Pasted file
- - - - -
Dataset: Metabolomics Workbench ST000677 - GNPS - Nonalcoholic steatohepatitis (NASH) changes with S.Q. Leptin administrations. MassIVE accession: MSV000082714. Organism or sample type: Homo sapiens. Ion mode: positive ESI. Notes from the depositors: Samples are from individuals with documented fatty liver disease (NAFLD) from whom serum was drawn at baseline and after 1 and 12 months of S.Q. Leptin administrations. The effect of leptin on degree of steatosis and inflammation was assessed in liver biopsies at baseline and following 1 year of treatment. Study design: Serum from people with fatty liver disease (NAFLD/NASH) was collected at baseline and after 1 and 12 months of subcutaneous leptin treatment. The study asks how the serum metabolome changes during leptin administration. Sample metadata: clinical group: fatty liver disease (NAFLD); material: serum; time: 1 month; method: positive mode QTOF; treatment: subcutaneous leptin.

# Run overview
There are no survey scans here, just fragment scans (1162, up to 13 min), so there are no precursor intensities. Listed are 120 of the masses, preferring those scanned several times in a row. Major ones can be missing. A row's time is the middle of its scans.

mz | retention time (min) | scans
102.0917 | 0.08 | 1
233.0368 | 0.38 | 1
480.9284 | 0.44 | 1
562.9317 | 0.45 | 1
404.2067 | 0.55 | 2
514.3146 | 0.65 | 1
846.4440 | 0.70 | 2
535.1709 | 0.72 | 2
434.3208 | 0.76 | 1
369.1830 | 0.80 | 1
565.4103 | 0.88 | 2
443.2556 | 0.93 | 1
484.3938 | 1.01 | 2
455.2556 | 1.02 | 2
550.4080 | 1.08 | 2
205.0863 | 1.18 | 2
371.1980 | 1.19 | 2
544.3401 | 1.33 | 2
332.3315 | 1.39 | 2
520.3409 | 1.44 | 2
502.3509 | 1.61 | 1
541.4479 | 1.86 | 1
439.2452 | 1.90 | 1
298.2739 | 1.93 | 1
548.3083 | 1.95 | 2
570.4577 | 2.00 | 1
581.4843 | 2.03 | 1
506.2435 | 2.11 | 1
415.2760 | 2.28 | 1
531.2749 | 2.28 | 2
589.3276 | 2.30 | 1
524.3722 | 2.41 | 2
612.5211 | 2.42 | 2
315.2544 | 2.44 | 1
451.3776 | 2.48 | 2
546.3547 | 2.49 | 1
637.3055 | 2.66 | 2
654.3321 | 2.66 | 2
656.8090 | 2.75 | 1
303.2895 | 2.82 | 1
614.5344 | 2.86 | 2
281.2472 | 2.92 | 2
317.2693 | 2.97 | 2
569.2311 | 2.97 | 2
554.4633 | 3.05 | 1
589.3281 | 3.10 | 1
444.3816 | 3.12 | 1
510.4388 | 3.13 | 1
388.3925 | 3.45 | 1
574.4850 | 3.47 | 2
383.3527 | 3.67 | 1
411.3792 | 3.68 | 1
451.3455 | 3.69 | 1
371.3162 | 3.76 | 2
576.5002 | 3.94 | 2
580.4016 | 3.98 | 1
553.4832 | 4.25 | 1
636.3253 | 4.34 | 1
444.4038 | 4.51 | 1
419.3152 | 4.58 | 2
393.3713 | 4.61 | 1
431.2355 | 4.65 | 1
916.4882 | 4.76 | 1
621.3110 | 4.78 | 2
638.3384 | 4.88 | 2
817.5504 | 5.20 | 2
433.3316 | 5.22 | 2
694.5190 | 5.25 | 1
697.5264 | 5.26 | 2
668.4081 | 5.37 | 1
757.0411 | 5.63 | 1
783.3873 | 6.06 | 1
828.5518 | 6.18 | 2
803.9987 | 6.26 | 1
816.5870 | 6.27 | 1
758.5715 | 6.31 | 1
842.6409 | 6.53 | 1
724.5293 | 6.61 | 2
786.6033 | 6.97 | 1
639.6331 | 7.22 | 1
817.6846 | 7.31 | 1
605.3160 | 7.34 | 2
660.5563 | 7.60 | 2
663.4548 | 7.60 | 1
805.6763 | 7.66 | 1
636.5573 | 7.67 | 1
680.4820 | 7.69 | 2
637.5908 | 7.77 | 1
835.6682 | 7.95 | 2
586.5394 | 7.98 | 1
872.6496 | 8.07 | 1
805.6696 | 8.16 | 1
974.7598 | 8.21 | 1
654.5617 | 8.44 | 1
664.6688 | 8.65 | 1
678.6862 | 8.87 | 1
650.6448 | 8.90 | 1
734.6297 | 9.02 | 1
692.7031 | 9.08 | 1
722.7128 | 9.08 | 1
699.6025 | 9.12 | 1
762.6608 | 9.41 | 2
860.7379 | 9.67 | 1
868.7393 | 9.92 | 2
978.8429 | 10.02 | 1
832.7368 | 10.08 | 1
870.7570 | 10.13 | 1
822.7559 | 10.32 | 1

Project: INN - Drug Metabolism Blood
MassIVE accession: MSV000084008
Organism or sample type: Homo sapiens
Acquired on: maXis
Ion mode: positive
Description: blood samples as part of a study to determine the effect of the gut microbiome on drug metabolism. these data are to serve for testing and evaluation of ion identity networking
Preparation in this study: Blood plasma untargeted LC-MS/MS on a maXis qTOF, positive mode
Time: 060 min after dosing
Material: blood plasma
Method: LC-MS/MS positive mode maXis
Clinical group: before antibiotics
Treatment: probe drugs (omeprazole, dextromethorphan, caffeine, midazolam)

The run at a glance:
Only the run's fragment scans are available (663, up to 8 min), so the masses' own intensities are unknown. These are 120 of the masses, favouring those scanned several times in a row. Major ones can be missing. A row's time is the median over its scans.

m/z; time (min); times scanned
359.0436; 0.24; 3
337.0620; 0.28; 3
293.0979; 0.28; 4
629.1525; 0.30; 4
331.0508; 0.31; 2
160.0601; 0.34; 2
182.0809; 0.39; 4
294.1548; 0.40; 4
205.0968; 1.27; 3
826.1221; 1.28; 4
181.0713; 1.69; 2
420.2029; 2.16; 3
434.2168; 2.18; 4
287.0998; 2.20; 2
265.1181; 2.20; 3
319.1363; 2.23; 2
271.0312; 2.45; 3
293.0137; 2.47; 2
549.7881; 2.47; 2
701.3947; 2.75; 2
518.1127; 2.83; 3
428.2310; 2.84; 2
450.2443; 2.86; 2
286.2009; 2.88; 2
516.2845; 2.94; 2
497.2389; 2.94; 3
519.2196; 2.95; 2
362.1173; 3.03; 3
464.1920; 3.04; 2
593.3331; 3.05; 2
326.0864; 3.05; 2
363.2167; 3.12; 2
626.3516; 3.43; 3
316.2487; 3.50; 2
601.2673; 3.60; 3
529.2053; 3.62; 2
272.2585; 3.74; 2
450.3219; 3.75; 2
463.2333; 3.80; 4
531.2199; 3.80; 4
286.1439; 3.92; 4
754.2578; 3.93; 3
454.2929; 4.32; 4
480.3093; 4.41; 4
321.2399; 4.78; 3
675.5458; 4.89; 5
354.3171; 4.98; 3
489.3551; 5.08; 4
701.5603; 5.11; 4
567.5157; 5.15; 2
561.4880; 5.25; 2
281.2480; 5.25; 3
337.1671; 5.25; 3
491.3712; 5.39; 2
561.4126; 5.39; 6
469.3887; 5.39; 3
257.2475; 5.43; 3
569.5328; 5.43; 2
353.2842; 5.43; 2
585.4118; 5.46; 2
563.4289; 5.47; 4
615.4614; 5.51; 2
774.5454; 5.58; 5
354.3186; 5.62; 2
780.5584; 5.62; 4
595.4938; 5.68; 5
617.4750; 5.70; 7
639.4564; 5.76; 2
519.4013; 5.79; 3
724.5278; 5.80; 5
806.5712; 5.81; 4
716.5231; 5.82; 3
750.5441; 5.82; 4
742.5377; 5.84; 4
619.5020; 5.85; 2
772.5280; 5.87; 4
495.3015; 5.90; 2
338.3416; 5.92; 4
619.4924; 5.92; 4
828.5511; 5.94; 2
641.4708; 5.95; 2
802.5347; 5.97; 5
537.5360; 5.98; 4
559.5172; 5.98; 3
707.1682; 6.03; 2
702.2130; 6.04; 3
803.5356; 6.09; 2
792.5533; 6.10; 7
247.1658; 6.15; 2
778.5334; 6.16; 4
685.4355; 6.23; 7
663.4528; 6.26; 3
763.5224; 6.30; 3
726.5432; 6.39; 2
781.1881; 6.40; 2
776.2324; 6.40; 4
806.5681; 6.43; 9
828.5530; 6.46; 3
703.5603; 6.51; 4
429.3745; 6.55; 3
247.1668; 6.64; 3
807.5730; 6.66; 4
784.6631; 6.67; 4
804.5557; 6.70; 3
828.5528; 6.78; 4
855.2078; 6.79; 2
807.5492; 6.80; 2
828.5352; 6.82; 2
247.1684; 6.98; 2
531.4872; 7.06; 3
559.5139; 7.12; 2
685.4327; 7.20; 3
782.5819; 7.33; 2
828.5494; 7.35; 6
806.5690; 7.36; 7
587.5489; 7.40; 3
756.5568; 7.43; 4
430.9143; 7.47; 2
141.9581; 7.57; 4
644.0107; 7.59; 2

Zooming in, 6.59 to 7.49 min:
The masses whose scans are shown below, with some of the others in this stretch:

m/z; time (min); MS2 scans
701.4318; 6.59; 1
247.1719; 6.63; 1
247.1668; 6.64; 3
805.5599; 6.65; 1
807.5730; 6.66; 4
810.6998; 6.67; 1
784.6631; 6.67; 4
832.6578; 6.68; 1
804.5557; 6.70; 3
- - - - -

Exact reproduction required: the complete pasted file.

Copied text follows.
Dataset: Metabolomics Workbench ST000677 - GNPS - Nonalcoholic steatohepatitis (NASH) changes with S.Q. Leptin administrations. MassIVE accession: MSV000082714. Organism or sample type: Homo sapiens. Ion mode: positive ESI. Notes from the depositors: Samples are from individuals with documented fatty liver disease (NAFLD) from whom serum was drawn at baseline and after 1 and 12 months of S.Q. Leptin administrations. The effect of leptin on degree of steatosis and inflammation was assessed in liver biopsies at baseline and following 1 year of treatment. Study design: Serum from people with fatty liver disease (NAFLD/NASH) was collected at baseline and after 1 and 12 months of subcutaneous leptin treatment. The study asks how the serum metabolome changes during leptin administration. Sample metadata: clinical group: fatty liver disease (NAFLD); material: serum; time: 1 month; method: positive mode QTOF; treatment: subcutaneous leptin.

# Run overview
There are no survey scans here, just fragment scans (1162, up to 13 min), so there are no precursor intensities. Listed are 120 of the masses, preferring those scanned several times in a row. Major ones can be missing. A row's time is the middle of its scans.

mz | retention time (min) | scans
102.0917 | 0.08 | 1
233.0368 | 0.38 | 1
480.9284 | 0.44 | 1
562.9317 | 0.45 | 1
404.2067 | 0.55 | 2
514.3146 | 0.65 | 1
846.4440 | 0.70 | 2
535.1709 | 0.72 | 2
434.3208 | 0.76 | 1
369.1830 | 0.80 | 1
565.4103 | 0.88 | 2
443.2556 | 0.93 | 1
484.3938 | 1.01 | 2
455.2556 | 1.02 | 2
550.4080 | 1.08 | 2
205.0863 | 1.18 | 2
371.1980 | 1.19 | 2
544.3401 | 1.33 | 2
332.3315 | 1.39 | 2
520.3409 | 1.44 | 2
502.3509 | 1.61 | 1
541.4479 | 1.86 | 1
439.2452 | 1.90 | 1
298.2739 | 1.93 | 1
548.3083 | 1.95 | 2
570.4577 | 2.00 | 1
581.4843 | 2.03 | 1
506.2435 | 2.11 | 1
415.2760 | 2.28 | 1
531.2749 | 2.28 | 2
589.3276 | 2.30 | 1
524.3722 | 2.41 | 2
612.5211 | 2.42 | 2
315.2544 | 2.44 | 1
451.3776 | 2.48 | 2
546.3547 | 2.49 | 1
637.3055 | 2.66 | 2
654.3321 | 2.66 | 2
656.8090 | 2.75 | 1
303.2895 | 2.82 | 1
614.5344 | 2.86 | 2
281.2472 | 2.92 | 2
317.2693 | 2.97 | 2
569.2311 | 2.97 | 2
554.4633 | 3.05 | 1
589.3281 | 3.10 | 1
444.3816 | 3.12 | 1
510.4388 | 3.13 | 1
388.3925 | 3.45 | 1
574.4850 | 3.47 | 2
383.3527 | 3.67 | 1
411.3792 | 3.68 | 1
451.3455 | 3.69 | 1
371.3162 | 3.76 | 2
576.5002 | 3.94 | 2
580.4016 | 3.98 | 1
553.4832 | 4.25 | 1
636.3253 | 4.34 | 1
444.4038 | 4.51 | 1
419.3152 | 4.58 | 2
393.3713 | 4.61 | 1
431.2355 | 4.65 | 1
916.4882 | 4.76 | 1
621.3110 | 4.78 | 2
638.3384 | 4.88 | 2
817.5504 | 5.20 | 2
433.3316 | 5.22 | 2
694.5190 | 5.25 | 1
697.5264 | 5.26 | 2
668.4081 | 5.37 | 1
757.0411 | 5.63 | 1
783.3873 | 6.06 | 1
828.5518 | 6.18 | 2
803.9987 | 6.26 | 1
816.5870 | 6.27 | 1
758.5715 | 6.31 | 1
842.6409 | 6.53 | 1
724.5293 | 6.61 | 2
786.6033 | 6.97 | 1
639.6331 | 7.22 | 1
817.6846 | 7.31 | 1
605.3160 | 7.34 | 2
660.5563 | 7.60 | 2
663.4548 | 7.60 | 1
805.6763 | 7.66 | 1
636.5573 | 7.67 | 1
680.4820 | 7.69 | 2
637.5908 | 7.77 | 1
835.6682 | 7.95 | 2
586.5394 | 7.98 | 1
872.6496 | 8.07 | 1
805.6696 | 8.16 | 1
974.7598 | 8.21 | 1
654.5617 | 8.44 | 1
664.6688 | 8.65 | 1
678.6862 | 8.87 | 1
650.6448 | 8.90 | 1
734.6297 | 9.02 | 1
692.7031 | 9.08 | 1
722.7128 | 9.08 | 1
699.6025 | 9.12 | 1
762.6608 | 9.41 | 2
860.7379 | 9.67 | 1
868.7393 | 9.92 | 2
978.8429 | 10.02 | 1
832.7368 | 10.08 | 1
870.7570 | 10.13 | 1
822.7559 | 10.32 | 1

Project: INN - Drug Metabolism Blood
MassIVE accession: MSV000084008
Organism or sample type: Homo sapiens
Acquired on: maXis
Ion mode: positive
Description: blood samples as part of a study to determine the effect of the gut microbiome on drug metabolism. these data are to serve for testing and evaluation of ion identity networking
Preparation in this study: Blood plasma untargeted LC-MS/MS on a maXis qTOF, positive mode
Time: 060 min after dosing
Material: blood plasma
Method: LC-MS/MS positive mode maXis
Clinical group: before antibiotics
Treatment: probe drugs (omeprazole, dextromethorphan, caffeine, midazolam)

The run at a glance:
Only the run's fragment scans are available (663, up to 8 min), so the masses' own intensities are unknown. These are 120 of the masses, favouring those scanned several times in a row. Major ones can be missing. A row's time is the median over its scans.

m/z; time (min); times scanned
359.0436; 0.24; 3
337.0620; 0.28; 3
293.0979; 0.28; 4
629.1525; 0.30; 4
331.0508; 0.31; 2
160.0601; 0.34; 2
182.0809; 0.39; 4
294.1548; 0.40; 4
205.0968; 1.27; 3
826.1221; 1.28; 4
181.0713; 1.69; 2
420.2029; 2.16; 3
434.2168; 2.18; 4
287.0998; 2.20; 2
265.1181; 2.20; 3
319.1363; 2.23; 2
271.0312; 2.45; 3
293.0137; 2.47; 2
549.7881; 2.47; 2
701.3947; 2.75; 2
518.1127; 2.83; 3
428.2310; 2.84; 2
450.2443; 2.86; 2
286.2009; 2.88; 2
516.2845; 2.94; 2
497.2389; 2.94; 3
519.2196; 2.95; 2
362.1173; 3.03; 3
464.1920; 3.04; 2
593.3331; 3.05; 2
326.0864; 3.05; 2
363.2167; 3.12; 2
626.3516; 3.43; 3
316.2487; 3.50; 2
601.2673; 3.60; 3
529.2053; 3.62; 2
272.2585; 3.74; 2
450.3219; 3.75; 2
463.2333; 3.80; 4
531.2199; 3.80; 4
286.1439; 3.92; 4
754.2578; 3.93; 3
454.2929; 4.32; 4
480.3093; 4.41; 4
321.2399; 4.78; 3
675.5458; 4.89; 5
354.3171; 4.98; 3
489.3551; 5.08; 4
701.5603; 5.11; 4
567.5157; 5.15; 2
561.4880; 5.25; 2
281.2480; 5.25; 3
337.1671; 5.25; 3
491.3712; 5.39; 2
561.4126; 5.39; 6
469.3887; 5.39; 3
257.2475; 5.43; 3
569.5328; 5.43; 2
353.2842; 5.43; 2
585.4118; 5.46; 2
563.4289; 5.47; 4
615.4614; 5.51; 2
774.5454; 5.58; 5
354.3186; 5.62; 2
780.5584; 5.62; 4
595.4938; 5.68; 5
617.4750; 5.70; 7
639.4564; 5.76; 2
519.4013; 5.79; 3
724.5278; 5.80; 5
806.5712; 5.81; 4
716.5231; 5.82; 3
750.5441; 5.82; 4
742.5377; 5.84; 4
619.5020; 5.85; 2
772.5280; 5.87; 4
495.3015; 5.90; 2
338.3416; 5.92; 4
619.4924; 5.92; 4
828.5511; 5.94; 2
641.4708; 5.95; 2
802.5347; 5.97; 5
537.5360; 5.98; 4
559.5172; 5.98; 3
707.1682; 6.03; 2
702.2130; 6.04; 3
803.5356; 6.09; 2
792.5533; 6.10; 7
247.1658; 6.15; 2
778.5334; 6.16; 4
685.4355; 6.23; 7
663.4528; 6.26; 3
763.5224; 6.30; 3
726.5432; 6.39; 2
781.1881; 6.40; 2
776.2324; 6.40; 4
806.5681; 6.43; 9
828.5530; 6.46; 3
703.5603; 6.51; 4
429.3745; 6.55; 3
247.1668; 6.64; 3
807.5730; 6.66; 4
784.6631; 6.67; 4
804.5557; 6.70; 3
828.5528; 6.78; 4
855.2078; 6.79; 2
807.5492; 6.80; 2
828.5352; 6.82; 2
247.1684; 6.98; 2
531.4872; 7.06; 3
559.5139; 7.12; 2
685.4327; 7.20; 3
782.5819; 7.33; 2
828.5494; 7.35; 6
806.5690; 7.36; 7
587.5489; 7.40; 3
756.5568; 7.43; 4
430.9143; 7.47; 2
141.9581; 7.57; 4
644.0107; 7.59; 2

Zooming in, 6.59 to 7.49 min:
The masses whose scans are shown below, with some of the others in this stretch:

m/z; time (min); MS2 scans
701.4318; 6.59; 1
247.1719; 6.63; 1
247.1668; 6.64; 3
805.5599; 6.65; 1
807.5730; 6.66; 4
810.6998; 6.67; 1
784.6631; 6.67; 4
832.6578; 6.68; 1
804.5557; 6.70; 3